Donato Bramante, Tempietto, c. 1502, San Pietro in Montorio, Rome. The “Tempietto” or little temple is a martyia (a building that commemorates a martyrdom) that marks the traditional site of Saint Peter’s crucifixion. It is considered by many architectural historians to be the perfect embodiment of High Renaissance.
On this day in 1500, Ludovico Sforza, Duke of Milan, was captured by Swiss troops and handed over to French forces at Novara. Prior to his flight from Milan in August 1499, Sforza had been a great patron of the arts, bringing Donato Bramante and Leonardo da Vinci to his court and commissioning numerous projects from them and others including the completion of the Dominican friary of Santa Maria delle Grazie with a new choir for his family’s tombs and a mural showing the Last Supper for its refectory.
Reference: E. S. Welch, et al. “Sforza.” Grove Art Online. Oxford Art Online. Oxford University Press.<http://www.oxfordartonline.com/subscriber/article/grove/art/T077930pg5>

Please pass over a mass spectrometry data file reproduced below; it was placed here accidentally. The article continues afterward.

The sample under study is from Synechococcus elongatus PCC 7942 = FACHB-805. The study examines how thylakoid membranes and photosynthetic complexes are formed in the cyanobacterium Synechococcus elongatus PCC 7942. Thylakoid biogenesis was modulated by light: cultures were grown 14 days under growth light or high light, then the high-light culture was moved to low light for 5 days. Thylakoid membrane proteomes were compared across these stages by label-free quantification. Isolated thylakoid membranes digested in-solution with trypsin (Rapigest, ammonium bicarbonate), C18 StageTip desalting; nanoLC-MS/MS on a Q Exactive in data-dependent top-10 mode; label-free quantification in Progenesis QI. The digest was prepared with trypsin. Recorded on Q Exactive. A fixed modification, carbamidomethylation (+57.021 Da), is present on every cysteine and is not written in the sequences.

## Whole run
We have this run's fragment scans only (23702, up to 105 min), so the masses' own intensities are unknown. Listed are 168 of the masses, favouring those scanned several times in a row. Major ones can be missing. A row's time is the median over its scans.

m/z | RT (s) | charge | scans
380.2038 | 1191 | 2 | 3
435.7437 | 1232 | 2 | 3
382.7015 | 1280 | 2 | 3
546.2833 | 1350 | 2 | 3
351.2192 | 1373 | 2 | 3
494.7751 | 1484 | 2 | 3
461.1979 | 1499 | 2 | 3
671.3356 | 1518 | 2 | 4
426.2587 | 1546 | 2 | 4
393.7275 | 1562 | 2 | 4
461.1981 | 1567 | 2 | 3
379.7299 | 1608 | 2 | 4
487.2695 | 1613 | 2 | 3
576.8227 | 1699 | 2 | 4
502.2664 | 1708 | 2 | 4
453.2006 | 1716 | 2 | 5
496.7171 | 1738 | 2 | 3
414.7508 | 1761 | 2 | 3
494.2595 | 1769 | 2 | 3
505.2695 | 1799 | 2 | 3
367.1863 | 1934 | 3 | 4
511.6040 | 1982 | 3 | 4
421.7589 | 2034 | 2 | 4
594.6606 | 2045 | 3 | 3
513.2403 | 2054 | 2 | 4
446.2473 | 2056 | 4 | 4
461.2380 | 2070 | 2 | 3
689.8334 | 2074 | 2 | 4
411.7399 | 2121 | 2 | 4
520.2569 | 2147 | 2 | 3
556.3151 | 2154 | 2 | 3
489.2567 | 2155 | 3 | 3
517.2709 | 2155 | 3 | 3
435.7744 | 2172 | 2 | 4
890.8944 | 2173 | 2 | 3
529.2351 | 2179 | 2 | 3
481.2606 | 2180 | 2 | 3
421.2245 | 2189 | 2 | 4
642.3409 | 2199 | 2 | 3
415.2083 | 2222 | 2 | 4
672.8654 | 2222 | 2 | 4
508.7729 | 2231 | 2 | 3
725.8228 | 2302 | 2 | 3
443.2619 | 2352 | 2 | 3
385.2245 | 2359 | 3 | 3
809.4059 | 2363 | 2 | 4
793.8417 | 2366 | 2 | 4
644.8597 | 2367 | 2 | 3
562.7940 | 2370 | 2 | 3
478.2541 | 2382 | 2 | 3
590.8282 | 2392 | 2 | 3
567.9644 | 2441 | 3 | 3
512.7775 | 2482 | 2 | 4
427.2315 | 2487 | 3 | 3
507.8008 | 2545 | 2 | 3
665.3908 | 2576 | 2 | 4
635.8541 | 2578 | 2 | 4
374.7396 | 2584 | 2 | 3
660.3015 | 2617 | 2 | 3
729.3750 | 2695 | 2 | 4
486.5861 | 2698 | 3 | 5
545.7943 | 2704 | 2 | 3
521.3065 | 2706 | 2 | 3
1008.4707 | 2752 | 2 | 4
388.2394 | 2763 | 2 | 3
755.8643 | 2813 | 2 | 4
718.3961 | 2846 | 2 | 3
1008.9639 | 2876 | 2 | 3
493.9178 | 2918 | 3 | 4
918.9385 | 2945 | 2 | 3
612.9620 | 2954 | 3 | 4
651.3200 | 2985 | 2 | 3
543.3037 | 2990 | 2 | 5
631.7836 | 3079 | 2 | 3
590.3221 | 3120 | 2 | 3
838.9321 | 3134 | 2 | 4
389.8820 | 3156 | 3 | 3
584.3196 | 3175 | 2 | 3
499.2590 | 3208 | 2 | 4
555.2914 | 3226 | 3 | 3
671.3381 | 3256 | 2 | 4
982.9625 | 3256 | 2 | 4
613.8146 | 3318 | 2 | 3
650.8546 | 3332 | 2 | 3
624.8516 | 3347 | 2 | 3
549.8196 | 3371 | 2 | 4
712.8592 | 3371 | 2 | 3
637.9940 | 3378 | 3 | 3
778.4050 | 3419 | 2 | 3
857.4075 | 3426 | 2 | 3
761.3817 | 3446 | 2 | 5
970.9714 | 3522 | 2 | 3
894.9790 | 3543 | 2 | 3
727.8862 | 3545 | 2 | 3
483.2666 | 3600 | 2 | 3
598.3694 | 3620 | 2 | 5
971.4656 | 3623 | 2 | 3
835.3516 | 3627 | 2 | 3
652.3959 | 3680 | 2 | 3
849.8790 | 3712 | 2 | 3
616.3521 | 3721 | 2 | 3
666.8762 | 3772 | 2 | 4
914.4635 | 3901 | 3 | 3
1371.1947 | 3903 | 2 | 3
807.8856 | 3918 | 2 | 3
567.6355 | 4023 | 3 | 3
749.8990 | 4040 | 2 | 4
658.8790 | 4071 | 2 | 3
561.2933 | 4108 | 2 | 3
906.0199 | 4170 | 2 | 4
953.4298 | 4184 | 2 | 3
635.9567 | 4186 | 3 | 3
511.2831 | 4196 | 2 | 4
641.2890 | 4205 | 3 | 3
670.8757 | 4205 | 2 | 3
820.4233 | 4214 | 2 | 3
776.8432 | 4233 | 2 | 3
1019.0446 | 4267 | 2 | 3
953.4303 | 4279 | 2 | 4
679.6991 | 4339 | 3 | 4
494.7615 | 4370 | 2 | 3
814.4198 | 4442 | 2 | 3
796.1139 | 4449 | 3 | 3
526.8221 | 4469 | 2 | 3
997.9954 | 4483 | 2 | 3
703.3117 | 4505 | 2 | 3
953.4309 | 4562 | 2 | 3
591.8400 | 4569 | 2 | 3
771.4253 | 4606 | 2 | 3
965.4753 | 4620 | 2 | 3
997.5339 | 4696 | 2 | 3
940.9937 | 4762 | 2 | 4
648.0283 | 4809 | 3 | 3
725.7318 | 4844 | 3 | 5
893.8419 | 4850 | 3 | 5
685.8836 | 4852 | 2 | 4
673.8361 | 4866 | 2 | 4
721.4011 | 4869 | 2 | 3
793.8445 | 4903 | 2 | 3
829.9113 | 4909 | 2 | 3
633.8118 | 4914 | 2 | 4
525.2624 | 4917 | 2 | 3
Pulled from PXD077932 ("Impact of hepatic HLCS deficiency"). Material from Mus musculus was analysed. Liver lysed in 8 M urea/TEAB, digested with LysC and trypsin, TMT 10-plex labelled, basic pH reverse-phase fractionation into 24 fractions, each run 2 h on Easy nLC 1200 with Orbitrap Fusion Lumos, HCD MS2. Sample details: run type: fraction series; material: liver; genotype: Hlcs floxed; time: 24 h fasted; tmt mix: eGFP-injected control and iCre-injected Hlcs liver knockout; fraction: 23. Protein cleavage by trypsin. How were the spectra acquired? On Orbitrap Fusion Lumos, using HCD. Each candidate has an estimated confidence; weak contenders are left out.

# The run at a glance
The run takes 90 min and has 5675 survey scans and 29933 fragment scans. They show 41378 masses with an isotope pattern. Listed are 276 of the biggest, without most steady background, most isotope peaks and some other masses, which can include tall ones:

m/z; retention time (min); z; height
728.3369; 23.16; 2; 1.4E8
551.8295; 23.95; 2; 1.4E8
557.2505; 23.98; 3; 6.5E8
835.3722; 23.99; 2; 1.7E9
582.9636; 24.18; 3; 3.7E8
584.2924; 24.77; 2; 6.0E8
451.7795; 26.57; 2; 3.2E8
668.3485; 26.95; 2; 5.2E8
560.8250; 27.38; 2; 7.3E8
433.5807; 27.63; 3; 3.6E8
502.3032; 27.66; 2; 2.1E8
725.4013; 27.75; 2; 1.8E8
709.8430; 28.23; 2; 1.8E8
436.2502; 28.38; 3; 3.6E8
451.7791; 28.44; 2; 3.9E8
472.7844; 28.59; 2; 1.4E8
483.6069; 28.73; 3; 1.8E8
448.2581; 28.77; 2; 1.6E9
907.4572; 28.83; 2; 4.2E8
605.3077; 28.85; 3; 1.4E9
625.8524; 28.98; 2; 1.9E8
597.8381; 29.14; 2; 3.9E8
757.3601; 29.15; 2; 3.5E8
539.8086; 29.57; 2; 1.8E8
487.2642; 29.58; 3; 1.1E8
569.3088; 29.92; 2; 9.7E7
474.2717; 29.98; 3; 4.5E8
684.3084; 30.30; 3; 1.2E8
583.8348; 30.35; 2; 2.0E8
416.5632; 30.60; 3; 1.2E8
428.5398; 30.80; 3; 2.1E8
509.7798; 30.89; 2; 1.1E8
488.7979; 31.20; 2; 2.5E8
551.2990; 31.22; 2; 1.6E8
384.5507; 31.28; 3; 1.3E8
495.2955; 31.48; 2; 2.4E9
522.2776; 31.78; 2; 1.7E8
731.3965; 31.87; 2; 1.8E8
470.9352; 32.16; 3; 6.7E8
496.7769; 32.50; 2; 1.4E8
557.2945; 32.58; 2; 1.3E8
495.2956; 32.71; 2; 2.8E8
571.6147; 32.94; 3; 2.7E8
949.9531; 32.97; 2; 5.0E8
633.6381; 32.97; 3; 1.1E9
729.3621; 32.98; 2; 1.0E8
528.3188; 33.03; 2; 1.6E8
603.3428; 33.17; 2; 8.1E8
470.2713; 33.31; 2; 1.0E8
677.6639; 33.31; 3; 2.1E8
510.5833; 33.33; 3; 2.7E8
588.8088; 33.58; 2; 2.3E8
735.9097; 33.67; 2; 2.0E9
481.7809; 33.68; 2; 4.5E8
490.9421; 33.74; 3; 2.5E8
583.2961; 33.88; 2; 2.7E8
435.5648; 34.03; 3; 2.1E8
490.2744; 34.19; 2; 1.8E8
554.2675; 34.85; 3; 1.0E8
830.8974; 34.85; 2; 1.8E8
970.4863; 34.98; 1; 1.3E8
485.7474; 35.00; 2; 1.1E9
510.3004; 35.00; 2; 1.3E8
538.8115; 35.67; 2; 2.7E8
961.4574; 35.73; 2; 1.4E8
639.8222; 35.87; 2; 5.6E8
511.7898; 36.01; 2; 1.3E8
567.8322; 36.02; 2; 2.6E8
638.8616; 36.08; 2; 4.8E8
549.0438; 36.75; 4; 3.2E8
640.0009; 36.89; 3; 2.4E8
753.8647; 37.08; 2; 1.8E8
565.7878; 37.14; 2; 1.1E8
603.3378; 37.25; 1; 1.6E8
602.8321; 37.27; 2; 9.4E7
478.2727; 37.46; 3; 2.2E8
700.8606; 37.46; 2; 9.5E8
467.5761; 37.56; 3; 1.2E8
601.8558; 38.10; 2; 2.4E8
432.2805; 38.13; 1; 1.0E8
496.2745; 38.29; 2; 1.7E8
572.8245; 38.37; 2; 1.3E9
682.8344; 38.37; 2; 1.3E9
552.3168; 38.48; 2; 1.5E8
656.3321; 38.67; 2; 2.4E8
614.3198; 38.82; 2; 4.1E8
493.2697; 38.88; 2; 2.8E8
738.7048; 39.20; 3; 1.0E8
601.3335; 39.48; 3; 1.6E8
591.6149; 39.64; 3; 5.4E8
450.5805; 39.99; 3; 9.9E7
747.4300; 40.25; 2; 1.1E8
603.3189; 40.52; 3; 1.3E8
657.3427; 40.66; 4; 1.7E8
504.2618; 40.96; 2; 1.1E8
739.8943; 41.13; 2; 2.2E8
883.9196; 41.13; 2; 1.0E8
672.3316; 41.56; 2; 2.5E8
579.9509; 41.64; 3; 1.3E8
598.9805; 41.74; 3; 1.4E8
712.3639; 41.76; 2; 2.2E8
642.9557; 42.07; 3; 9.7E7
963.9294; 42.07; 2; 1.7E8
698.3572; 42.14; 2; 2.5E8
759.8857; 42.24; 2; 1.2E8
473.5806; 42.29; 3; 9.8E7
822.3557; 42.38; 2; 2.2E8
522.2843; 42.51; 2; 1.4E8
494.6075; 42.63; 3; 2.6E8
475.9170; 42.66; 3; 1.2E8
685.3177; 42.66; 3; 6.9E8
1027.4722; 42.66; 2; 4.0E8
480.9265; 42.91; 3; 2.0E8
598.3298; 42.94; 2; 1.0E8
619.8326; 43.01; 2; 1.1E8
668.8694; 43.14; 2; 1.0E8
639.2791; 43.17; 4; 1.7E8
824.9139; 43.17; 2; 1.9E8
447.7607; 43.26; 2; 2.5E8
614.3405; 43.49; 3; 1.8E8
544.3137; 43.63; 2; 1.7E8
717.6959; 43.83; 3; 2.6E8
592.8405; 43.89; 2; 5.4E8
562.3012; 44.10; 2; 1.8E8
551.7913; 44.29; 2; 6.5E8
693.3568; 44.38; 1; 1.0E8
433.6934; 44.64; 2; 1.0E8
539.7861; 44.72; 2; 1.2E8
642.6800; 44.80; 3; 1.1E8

Ludovico Sforza, Pala Sforzesca, 1494 (detail)
Giovanni Ambrogio de Predis, Portrait of Ludovico Sforza
Leonardo da Vinci, Lady with an Ermine (Ceclia Gallerani), 1489-90, Czartoryski Museum, Kraków
Lazzaretto Hospital, Milan, 1488-1513 (destroyed)
Giovanni Antonio Amadeo, Facade, Certosa, Pavia, after 1492
Donato Bramante, Choir of Santa Maria delle Grazie, after 1492
Leonardo da Vinci, Last Supper, 1495-98, Santa Maria delle Grazie, Milan
Donato Bramante, Tempietto (Church of San Pietro, Montorio, Rome, Italy), 1502-10; dome and lantern restored in 17th century
From Art History, Volume II by M. Stokstad: Work came slowly for Bramante in Rome and he was nearing sixty when the Spanish rulers Queen Isabella and King Ferdinand commissioned a small shrine over the spot in Rome where the apostle Peter was believed to have been crucified. Known as the Tempietto (Little Temple), Bramante combined his interpretation with the principles of Vitruvius and the fifteenth-century architect, Leon Battista Alberti: the stepped base, Doric columns, frieze (Vitruvius advised the the Doric order be used for temples to gods of forceful character) and balustrade. The centralized plan and tall drum (circular wall supporting the dome) recall earth Christain shrines. Especially noted is the sculptural effect of the exterior, with deep niches, light contrasts and Dorice frieze of papal emblems.